• Those plans have Wind Creek and local officials excited about the 10-year-old property’s future — and they said as much during a grand-opening ceremony on Thursday just outside the casino’s main entrance.
  • “Bethlehem is the jewel of the Lehigh Valley and as Wind Creek thrives, we’ll continue to shine,” state Sen. Lisa Boscola said, adding that she believes the crucial property, built upon what was once the country’s largest brownfield, is in good hands with Wind Creek.
  • Boscola, State Sen. Pat Browne and Bethlehem Mayor Robert Donchez also reflected on the past, back 15 years ago when it was far from a sure thing that Bethlehem would even allow casino development. Donchez was then a councilman, actually casting the deciding vote to allow the project in the city.
  • “There’s no question in my mind that was the right vote,” Donchez said.
  • But Thursday was more about the future, something ushered in with a tribal dance and song, fireworks, appearances by Emeril Lagasse and Buddy Valastro and a charity-giving contest. In the contest, in which 10 area nonprofits were pre-selected and then the public voted to decide the winner, Wind Creek Executive Vice President and General Manager Brian Carr announced Via of the Lehigh Valley as the winner of $25,000. He then announced Wind Creek had decided to give the remaining nine nonprofits a prize of $10,000 each.
  • Tribal Chair Stephanie Bryan said the tribe and Wind Creek will be focused on becoming good neighbors in Bethlehem, planning to build on the legacy Las Vegas Sands Corp. left in the city and to create additional job opportunities beyond the property’s current employment of about 2,360.
  • Arthur Mothershed, Wind Creek’s vice president of business development, said plans are moving along for a 276-room hotel and another 42,000 square feet of meeting space near the existing 282-room hotel. He said Wind Creek believes it can break ground on the hotel shortly after Jan. 1, a project that will take about 14 months to complete.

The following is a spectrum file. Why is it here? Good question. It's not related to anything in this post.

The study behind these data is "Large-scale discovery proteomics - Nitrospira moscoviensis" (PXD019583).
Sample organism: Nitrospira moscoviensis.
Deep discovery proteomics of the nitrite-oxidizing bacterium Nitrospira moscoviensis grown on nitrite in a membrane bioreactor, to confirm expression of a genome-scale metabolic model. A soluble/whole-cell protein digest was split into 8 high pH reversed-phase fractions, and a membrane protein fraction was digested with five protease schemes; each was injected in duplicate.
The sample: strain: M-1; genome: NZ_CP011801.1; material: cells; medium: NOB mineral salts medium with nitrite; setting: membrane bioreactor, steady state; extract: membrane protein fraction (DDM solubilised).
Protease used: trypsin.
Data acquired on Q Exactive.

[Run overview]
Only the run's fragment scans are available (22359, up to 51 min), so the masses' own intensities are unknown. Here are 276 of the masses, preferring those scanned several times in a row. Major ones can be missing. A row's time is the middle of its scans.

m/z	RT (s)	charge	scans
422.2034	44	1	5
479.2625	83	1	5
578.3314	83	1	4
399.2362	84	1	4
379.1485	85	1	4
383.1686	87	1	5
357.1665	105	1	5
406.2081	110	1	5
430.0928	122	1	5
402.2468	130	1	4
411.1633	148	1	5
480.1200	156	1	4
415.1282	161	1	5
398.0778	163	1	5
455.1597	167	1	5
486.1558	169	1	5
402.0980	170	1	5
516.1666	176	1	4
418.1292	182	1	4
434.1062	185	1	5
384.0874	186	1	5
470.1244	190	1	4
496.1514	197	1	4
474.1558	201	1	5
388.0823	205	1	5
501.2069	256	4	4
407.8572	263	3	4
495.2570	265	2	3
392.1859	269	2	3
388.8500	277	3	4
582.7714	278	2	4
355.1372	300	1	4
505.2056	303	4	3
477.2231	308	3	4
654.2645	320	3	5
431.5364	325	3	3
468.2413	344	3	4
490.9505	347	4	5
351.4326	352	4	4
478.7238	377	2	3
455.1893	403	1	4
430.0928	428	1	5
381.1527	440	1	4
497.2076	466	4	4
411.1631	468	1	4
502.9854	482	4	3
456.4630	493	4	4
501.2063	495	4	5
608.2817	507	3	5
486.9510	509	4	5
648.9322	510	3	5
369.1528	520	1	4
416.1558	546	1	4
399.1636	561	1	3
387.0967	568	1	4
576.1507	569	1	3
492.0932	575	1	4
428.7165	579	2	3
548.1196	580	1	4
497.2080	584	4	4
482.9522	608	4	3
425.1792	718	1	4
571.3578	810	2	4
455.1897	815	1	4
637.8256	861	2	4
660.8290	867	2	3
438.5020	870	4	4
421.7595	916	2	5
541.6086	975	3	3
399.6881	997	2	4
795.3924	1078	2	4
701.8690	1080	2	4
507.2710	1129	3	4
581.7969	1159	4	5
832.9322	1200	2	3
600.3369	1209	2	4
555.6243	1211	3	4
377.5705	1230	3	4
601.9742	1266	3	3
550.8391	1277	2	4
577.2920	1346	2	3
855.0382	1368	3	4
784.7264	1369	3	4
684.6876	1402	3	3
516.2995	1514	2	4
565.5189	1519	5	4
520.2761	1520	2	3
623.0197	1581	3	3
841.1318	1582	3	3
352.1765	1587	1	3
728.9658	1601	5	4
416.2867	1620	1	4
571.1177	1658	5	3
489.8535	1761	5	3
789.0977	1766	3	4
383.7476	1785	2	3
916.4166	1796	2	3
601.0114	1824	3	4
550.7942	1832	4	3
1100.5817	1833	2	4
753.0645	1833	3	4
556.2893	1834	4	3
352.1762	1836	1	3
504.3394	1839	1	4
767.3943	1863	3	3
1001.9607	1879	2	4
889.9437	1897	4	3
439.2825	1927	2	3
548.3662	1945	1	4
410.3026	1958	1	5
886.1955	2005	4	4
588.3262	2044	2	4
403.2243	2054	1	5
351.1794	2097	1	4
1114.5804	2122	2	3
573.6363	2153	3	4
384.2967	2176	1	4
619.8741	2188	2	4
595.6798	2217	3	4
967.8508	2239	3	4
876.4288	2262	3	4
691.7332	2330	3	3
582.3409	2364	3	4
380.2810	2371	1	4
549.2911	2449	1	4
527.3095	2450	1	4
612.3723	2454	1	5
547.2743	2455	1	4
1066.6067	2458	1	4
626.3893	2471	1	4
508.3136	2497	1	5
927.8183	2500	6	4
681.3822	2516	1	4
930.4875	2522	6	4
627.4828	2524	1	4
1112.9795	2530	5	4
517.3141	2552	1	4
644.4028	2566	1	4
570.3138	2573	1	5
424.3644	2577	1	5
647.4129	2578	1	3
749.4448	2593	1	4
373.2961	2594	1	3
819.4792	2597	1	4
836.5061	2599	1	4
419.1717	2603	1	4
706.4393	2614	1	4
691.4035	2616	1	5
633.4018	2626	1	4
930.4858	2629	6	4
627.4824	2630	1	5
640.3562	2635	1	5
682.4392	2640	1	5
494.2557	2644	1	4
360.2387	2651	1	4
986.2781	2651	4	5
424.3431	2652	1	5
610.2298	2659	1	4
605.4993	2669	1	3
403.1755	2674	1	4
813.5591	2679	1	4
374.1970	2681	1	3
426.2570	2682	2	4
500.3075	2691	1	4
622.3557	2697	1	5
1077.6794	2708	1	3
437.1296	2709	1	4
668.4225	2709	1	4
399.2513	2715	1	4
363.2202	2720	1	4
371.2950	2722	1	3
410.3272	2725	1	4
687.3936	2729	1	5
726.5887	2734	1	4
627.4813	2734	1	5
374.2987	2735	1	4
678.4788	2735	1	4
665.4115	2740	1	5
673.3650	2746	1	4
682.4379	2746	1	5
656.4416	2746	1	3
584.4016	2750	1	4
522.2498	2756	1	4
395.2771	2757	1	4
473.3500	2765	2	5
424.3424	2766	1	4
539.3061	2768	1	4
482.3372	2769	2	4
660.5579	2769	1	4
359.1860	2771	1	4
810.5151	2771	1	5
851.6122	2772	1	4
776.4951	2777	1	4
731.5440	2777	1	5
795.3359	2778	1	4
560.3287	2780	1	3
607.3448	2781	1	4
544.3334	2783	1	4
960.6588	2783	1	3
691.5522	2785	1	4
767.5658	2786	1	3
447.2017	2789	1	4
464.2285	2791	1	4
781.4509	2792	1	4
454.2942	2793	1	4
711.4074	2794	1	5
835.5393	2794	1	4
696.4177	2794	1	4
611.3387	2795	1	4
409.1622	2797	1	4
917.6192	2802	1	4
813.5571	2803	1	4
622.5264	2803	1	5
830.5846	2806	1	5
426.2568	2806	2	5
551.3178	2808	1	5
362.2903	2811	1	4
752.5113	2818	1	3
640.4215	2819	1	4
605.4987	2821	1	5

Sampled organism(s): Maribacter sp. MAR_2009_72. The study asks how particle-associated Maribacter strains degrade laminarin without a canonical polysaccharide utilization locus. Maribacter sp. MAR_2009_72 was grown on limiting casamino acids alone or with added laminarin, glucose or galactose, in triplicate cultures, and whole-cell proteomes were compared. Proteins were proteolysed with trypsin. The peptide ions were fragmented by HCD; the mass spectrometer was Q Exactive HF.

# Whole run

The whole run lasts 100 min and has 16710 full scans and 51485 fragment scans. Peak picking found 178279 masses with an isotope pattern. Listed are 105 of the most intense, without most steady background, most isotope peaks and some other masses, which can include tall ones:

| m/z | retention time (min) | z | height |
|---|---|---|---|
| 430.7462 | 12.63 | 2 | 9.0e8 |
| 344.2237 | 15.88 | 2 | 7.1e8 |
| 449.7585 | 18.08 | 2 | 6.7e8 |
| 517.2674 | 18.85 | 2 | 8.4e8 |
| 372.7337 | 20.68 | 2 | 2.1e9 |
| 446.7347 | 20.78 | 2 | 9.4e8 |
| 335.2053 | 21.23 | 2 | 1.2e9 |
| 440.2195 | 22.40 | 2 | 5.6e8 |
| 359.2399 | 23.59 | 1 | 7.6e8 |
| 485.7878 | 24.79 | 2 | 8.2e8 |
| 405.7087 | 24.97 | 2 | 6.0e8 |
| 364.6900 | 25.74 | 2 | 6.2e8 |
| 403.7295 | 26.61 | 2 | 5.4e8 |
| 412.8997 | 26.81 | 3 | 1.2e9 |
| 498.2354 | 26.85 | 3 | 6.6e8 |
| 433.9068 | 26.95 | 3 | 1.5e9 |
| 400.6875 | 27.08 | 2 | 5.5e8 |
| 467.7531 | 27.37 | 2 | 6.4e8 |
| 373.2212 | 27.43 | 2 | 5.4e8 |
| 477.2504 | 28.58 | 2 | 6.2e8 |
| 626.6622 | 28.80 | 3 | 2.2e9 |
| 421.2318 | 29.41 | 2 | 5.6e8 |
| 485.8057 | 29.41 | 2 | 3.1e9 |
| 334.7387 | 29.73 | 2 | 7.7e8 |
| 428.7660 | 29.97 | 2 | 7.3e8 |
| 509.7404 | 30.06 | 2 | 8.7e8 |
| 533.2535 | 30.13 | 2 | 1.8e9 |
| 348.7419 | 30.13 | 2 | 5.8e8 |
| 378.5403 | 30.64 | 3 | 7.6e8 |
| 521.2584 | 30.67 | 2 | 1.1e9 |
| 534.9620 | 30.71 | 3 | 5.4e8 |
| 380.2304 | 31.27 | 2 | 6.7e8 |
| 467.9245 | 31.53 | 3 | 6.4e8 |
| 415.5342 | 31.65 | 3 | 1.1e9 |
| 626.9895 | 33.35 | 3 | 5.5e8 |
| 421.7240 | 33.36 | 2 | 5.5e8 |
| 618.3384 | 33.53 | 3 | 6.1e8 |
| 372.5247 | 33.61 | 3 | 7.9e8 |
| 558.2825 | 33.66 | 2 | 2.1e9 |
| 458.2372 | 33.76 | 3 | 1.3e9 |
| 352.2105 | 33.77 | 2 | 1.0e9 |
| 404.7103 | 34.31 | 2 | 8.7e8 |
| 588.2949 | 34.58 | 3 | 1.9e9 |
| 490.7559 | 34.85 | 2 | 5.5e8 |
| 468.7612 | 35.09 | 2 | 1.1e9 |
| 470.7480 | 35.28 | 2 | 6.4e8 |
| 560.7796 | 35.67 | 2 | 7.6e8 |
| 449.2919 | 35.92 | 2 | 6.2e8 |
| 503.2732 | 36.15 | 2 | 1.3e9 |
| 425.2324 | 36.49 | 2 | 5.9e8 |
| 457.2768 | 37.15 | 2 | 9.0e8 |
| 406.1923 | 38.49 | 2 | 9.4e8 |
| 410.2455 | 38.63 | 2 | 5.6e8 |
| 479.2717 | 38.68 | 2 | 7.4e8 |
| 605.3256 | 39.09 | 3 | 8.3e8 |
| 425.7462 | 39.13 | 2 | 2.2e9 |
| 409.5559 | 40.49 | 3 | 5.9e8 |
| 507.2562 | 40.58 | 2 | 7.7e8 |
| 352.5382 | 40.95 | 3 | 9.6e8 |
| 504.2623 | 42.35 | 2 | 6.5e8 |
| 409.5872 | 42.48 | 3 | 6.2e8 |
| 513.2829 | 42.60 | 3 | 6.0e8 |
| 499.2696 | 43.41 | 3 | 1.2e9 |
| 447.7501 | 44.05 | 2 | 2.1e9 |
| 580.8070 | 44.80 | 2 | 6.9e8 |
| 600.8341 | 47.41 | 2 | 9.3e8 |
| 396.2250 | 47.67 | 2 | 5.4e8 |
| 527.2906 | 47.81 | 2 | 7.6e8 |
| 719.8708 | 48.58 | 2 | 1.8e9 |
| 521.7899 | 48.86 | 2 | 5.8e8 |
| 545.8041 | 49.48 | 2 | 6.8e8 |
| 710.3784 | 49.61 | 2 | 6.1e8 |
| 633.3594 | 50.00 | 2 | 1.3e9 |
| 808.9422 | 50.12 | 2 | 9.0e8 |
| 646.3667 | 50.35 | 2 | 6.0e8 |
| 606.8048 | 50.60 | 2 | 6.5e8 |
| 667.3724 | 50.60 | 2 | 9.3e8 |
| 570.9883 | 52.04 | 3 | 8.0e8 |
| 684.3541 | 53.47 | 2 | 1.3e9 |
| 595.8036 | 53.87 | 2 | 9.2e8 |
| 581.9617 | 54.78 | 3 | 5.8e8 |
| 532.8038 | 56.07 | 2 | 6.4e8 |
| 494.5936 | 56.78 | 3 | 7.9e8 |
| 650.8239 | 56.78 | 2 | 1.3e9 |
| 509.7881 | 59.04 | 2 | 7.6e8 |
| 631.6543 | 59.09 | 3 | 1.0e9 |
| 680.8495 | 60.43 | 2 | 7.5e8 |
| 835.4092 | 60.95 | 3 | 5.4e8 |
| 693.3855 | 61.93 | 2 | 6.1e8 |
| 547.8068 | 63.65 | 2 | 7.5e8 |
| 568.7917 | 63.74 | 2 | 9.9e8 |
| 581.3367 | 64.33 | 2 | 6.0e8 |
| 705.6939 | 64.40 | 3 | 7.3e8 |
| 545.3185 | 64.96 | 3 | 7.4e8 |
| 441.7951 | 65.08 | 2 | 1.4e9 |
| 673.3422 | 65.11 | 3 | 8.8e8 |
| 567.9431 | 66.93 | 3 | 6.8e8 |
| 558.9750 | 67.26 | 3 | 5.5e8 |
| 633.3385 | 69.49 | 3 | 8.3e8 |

• More fluid is the plan to turn the No. 2 Machine Shop, which is a third of a mile long, into a 300,000-square-foot adventure and water park that also would include a roughly 400-room hotel. Mothershed said that, conservatively, Wind Creek is probably eight months away from getting the design to the point where it can think about a groundbreaking.

2 thoughts on ““Wind Creek will be focused on becoming good neighbors in Bethlehem”

  1. Gadfly, Please move over, I’m on the same limb, and I am sure there will be others. What difference it will make is a guess, but you’ve articulated my emotional and rational thoughts on point. Deni Thurman-Eyer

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  2. There were concerns about the aquarium in Easton being ‘too close’ to the proposed aquarium in the Poconos. That aquarium will be next to the indoor water park there, Kalahari. The Easton project was scrapped; why would an indoor water park in Bethlehem be a safer bet? What would make people from all over the northeast come to Bethlehem instead of Kalahari in the Poconos?